BEIJING (Xinhua) — In the wilderness of Daocheng, southwest China’s Sichuan Province, 4,400 meters above sea level, Chinese scientists are constructing a cosmic ray observation station on an area equivalent to 200 soccer fields.
Huge rocks left from the Ice Age have been blasted. Different detectors are being installed to form a huge “net” to catch the particles generated by cosmic rays in the atmosphere, to help scientists study both the micro and the macro worlds in the universe.
Three huge underground pools, more than triple the size of the Water Cube (National Aquatic Center) in Beijing, will hold detectors to collect high-energy photons generated by remote celestial bodies. Surrounding the pools, 12 telescopes will be erected to conduct high-precision measurement of cosmic rays with the highest energy.
Construction of the first half of the observation station, known as Large High-Altitude Air Shower Observatory (LHAASO), is due to be finished at the end of this year, and the whole project completed at the end of 2020, said Cao Zhen, chief scientist of LHAASO and a researcher at the Institute of High Energy Physics (IHEP) of the Chinese Academy of Sciences.
Discovered in 1912, cosmic rays are still largely an enigma. They are direct samples of matter from outside the solar system. Physicists are still pondering where they come from and how they can be accelerated to ultra-high energies.
Now scientists have found most cosmic rays are atomic nuclei. All the natural elements in the periodic table are present in cosmic rays. About 90 percent of them are the nuclei of hydrogen (protons); about 9 percent are helium nuclei (alpha particles); and the other heavier elements, electrons, gamma rays, neutrinos and antimatter particles make up the other 1 percent.
Since most cosmic rays are charged, their paths through space are deflected by magnetic fields. On their journey to Earth, the magnetic fields of the galaxy, the solar system, and the earth scramble their flight paths so much that we can no longer know exactly where they came from.
Many countries have invested heavily in the study of cosmic rays. China, the United States, Russia, Japan, Germany and other countries have established observation stations.
China’s Exploration Path
China’s cosmic ray detection began in the early 1950s. Chinese scientists built the country’s first cosmic ray observatory on a 3,200-meter-high mountain in southwest China’s Yunnan Province. Its scientific equipment was advanced by international standards at the time.
However, the “Cultural Revolution” from 1966 to 1976 hindered the research. When Chinese scientists returned to the study, they found they lagged far behind their peers abroad.
After China launched its reform and opening-up, Tan Youheng, a researcher with the IHEP, went to study in Japan. He was inspired by the air shower array technology for cosmic ray detection, and determined to conduct similar work in China.
After returning to China, he applied to build a world-class cosmic ray observation base.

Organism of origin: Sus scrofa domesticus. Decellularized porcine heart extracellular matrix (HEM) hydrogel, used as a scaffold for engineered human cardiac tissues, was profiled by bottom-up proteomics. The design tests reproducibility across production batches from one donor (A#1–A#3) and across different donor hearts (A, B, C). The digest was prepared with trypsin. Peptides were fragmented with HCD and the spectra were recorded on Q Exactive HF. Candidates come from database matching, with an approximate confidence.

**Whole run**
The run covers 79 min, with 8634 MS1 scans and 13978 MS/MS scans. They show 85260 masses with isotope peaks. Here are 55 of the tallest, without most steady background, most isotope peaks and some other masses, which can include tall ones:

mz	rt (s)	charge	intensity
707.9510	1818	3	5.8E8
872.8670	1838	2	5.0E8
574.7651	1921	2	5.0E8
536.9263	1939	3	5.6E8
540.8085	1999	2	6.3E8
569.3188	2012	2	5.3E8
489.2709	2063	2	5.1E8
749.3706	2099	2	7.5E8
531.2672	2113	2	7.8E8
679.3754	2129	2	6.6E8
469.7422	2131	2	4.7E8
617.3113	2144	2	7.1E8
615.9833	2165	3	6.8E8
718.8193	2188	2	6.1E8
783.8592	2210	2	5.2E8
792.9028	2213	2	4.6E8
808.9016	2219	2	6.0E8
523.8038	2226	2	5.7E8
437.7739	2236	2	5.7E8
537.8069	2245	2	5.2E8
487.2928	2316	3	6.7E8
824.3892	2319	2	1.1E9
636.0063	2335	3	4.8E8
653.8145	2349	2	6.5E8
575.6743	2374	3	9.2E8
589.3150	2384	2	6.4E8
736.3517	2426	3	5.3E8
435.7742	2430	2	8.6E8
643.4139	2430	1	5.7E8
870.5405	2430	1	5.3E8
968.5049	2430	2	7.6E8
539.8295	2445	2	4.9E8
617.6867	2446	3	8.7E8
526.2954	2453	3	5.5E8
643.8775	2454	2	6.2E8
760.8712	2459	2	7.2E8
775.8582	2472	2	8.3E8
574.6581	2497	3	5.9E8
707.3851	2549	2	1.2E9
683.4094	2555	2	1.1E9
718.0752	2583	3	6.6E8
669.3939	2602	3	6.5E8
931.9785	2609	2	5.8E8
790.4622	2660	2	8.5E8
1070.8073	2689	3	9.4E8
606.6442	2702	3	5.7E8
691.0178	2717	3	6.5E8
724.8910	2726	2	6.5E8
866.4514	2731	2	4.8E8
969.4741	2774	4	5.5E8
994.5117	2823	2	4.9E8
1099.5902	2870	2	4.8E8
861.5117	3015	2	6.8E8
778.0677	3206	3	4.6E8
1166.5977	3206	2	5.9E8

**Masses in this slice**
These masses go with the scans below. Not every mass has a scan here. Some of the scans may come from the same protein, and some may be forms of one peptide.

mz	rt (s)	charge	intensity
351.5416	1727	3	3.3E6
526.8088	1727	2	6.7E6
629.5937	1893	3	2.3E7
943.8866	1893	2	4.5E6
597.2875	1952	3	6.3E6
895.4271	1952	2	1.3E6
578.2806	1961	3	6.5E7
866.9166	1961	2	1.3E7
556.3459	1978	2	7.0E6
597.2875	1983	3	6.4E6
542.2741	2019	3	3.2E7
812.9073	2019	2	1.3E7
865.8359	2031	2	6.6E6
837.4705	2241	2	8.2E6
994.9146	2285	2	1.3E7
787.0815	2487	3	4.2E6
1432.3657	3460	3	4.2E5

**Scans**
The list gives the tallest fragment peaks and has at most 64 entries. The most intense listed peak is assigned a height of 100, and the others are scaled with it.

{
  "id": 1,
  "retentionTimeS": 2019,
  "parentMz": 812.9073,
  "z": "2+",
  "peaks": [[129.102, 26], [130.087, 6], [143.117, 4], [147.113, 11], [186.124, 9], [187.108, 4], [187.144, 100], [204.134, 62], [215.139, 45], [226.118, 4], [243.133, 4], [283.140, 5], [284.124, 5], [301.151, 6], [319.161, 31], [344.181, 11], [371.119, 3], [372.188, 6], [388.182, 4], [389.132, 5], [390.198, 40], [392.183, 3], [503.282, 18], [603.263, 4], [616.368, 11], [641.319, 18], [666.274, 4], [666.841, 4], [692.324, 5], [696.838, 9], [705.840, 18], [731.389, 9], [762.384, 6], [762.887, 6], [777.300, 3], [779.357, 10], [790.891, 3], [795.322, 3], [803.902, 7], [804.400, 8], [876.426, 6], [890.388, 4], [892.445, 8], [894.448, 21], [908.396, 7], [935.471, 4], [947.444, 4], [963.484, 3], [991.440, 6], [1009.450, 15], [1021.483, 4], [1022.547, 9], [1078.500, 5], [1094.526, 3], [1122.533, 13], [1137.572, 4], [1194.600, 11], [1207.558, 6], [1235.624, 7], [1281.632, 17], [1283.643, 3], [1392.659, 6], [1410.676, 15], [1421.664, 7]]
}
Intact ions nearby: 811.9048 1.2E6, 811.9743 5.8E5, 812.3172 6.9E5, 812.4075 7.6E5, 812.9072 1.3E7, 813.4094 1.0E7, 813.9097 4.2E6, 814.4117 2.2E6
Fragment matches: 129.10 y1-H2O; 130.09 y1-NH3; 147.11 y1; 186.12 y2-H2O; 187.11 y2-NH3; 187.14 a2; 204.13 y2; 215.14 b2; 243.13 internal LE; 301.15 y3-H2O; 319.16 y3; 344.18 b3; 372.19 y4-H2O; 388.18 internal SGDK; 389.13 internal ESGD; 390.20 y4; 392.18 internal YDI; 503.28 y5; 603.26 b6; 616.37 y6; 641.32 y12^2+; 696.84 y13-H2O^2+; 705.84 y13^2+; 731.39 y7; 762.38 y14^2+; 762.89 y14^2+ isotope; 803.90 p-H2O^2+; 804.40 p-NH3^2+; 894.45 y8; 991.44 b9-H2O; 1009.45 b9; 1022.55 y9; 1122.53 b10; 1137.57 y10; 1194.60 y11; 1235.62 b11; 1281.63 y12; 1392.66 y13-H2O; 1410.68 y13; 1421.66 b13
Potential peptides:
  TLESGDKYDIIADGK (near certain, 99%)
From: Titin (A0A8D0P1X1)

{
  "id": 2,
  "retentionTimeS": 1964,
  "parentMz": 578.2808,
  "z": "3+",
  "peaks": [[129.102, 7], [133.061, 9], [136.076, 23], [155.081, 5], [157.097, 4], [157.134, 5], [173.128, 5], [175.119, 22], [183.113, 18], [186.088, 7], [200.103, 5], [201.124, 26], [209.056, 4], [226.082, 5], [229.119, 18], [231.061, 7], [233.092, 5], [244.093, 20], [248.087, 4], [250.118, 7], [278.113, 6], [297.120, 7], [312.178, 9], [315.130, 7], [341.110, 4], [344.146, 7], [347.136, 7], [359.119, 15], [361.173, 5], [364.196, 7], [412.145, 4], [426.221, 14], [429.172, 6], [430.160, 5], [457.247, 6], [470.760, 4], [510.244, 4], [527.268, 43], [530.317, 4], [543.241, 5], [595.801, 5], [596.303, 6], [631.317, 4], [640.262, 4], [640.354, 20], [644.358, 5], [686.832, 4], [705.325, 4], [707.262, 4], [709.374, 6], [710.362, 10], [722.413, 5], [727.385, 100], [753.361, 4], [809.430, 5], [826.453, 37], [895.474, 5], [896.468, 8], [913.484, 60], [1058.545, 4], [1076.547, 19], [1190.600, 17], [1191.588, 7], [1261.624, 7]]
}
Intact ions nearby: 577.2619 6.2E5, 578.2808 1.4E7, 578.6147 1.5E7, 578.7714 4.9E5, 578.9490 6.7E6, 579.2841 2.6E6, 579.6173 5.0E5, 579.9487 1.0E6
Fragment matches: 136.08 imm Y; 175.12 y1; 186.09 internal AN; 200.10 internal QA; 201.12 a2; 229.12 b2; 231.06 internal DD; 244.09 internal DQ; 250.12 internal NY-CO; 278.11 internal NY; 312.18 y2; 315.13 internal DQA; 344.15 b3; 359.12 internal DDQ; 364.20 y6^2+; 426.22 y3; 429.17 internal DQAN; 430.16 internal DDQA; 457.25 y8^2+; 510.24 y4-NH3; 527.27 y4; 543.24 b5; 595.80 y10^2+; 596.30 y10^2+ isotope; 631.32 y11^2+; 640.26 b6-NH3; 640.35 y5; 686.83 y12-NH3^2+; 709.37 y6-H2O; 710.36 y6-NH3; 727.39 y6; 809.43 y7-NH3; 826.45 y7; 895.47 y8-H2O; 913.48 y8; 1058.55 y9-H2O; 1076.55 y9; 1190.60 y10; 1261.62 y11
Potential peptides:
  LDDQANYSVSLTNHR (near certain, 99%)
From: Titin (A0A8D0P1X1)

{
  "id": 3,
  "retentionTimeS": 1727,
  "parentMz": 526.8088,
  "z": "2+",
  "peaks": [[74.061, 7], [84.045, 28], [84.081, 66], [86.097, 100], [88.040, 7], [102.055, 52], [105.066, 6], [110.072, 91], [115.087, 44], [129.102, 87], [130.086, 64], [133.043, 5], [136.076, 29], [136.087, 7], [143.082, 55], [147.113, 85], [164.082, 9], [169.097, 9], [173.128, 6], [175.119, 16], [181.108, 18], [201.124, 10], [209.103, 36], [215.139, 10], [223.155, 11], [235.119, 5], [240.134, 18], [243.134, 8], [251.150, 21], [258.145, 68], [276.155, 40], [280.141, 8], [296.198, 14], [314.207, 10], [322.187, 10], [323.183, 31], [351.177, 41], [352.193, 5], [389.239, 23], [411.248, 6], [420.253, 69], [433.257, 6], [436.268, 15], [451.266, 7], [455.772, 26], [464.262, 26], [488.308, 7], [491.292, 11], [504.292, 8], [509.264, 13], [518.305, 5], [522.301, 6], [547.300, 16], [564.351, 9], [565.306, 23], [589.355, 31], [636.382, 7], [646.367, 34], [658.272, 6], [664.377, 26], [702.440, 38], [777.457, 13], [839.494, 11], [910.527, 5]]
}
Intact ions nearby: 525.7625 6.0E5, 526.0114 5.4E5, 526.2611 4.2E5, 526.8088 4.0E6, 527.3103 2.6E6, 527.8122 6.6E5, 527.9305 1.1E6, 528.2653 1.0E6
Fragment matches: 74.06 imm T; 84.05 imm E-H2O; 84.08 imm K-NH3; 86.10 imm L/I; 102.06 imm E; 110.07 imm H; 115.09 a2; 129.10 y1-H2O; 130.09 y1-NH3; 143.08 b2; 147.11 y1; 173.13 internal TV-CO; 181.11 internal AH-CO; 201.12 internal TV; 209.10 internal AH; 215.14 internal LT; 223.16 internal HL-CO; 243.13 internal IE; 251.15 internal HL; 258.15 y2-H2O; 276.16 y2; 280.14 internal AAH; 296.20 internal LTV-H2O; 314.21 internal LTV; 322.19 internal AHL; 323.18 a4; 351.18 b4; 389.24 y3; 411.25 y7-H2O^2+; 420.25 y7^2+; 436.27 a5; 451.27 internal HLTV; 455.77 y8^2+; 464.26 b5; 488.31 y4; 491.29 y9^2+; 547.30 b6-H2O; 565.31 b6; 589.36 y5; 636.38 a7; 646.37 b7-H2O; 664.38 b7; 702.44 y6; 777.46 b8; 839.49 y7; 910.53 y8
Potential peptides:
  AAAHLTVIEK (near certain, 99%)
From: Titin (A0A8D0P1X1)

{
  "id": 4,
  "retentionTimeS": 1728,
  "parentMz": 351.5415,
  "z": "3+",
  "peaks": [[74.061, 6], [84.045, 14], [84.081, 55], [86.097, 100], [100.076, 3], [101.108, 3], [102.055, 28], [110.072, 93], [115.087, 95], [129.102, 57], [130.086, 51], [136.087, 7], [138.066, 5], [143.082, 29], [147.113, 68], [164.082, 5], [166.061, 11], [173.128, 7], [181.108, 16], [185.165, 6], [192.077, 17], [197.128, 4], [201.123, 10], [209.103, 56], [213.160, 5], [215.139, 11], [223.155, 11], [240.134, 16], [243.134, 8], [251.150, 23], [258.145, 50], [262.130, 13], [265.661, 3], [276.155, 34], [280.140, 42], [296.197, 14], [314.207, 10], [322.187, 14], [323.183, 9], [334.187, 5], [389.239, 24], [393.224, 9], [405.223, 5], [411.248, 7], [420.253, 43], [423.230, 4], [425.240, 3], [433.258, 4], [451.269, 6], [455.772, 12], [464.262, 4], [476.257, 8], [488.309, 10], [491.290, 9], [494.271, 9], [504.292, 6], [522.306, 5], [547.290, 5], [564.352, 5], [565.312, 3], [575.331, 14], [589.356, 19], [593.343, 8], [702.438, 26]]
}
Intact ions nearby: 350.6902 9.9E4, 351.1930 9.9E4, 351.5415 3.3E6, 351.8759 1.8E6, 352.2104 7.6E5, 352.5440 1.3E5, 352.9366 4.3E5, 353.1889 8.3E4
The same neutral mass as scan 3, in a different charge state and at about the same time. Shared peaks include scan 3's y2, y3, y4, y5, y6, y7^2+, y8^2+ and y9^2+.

Under the leadership of Tan and other scientists, China began to build an international cosmic ray observatory in Yangbajing Town, Tibet, at an altitude of 4,300 meters, in 1989.
Chinese scientists have since cooperated with Japanese and Italian scientists to conduct observations in Yangbajing.
This year, the China-Japan collaboration discovered the highest-energy cosmic gamma rays ever observed, opening a new window on the extreme universe.
“Without national development, we would not have the funds to develop the technology,” said Huang Jing, a researcher at IHEP and a spokesperson for the project.
When Cao Zhen was working in Yangbajing, he began to draw up a plan for a new-generation cosmic ray observation base. He aimed to make it a world-leading observatory.
He and his team spent five years investigating potential sites in Tibet, Qinghai, Yunnan and Sichuan.
Daocheng was eventually chosen due to its high altitude, convenient transport, stable power supply, sufficient water resources and support from the local government.
Infrastructure construction started in July 2016, and the building of the observatory officially began in June 2018.
The main objective of LHAASO is to search for the origin of cosmic rays, and study their acceleration and transmission mechanisms, said Cao.
In the second huge pool of LHAASO, which is 5 meters below ground, water Cherenkov detectors have been installed to form an array, and they will be submerged in 100,000 tonnes of the purest water in the world.
“The water comes from nearby lakes and rivers and has gone through strict purification. Only transparent pure water can make the detectors catch the signals generated by high-energy particles clearly,” said Chen Mingjun, deputy director of the Cherenkov detector array.
After being on the plateau for a year, Chen lost more than 15 kg due to the hard work, but he said he is lucky to participate in such a grand project.
Foreign peers have been amazed at the speed of LHASSO’s construction. It’s not only a result of the scientists’ efforts, but also of the complete industrial production capacity of China. It’s the embodiment of China’s overall national strength, said Cao.
He said the LHASSO project has drawn world attention. Scientists from Russia, Switzerland, Poland, the Czech Republic and other countries hope to bring their scientific equipment to the observatory.
Research teams from Australia and Thailand and other countries will participate in the project directly. Some well-known international research teams expressed the desire to conduct cooperation and joint observation with LHASSO, said Cao.
“After completing the LHASSO project, China is expected to lead the world in the field of cosmic ray research,” Cao said.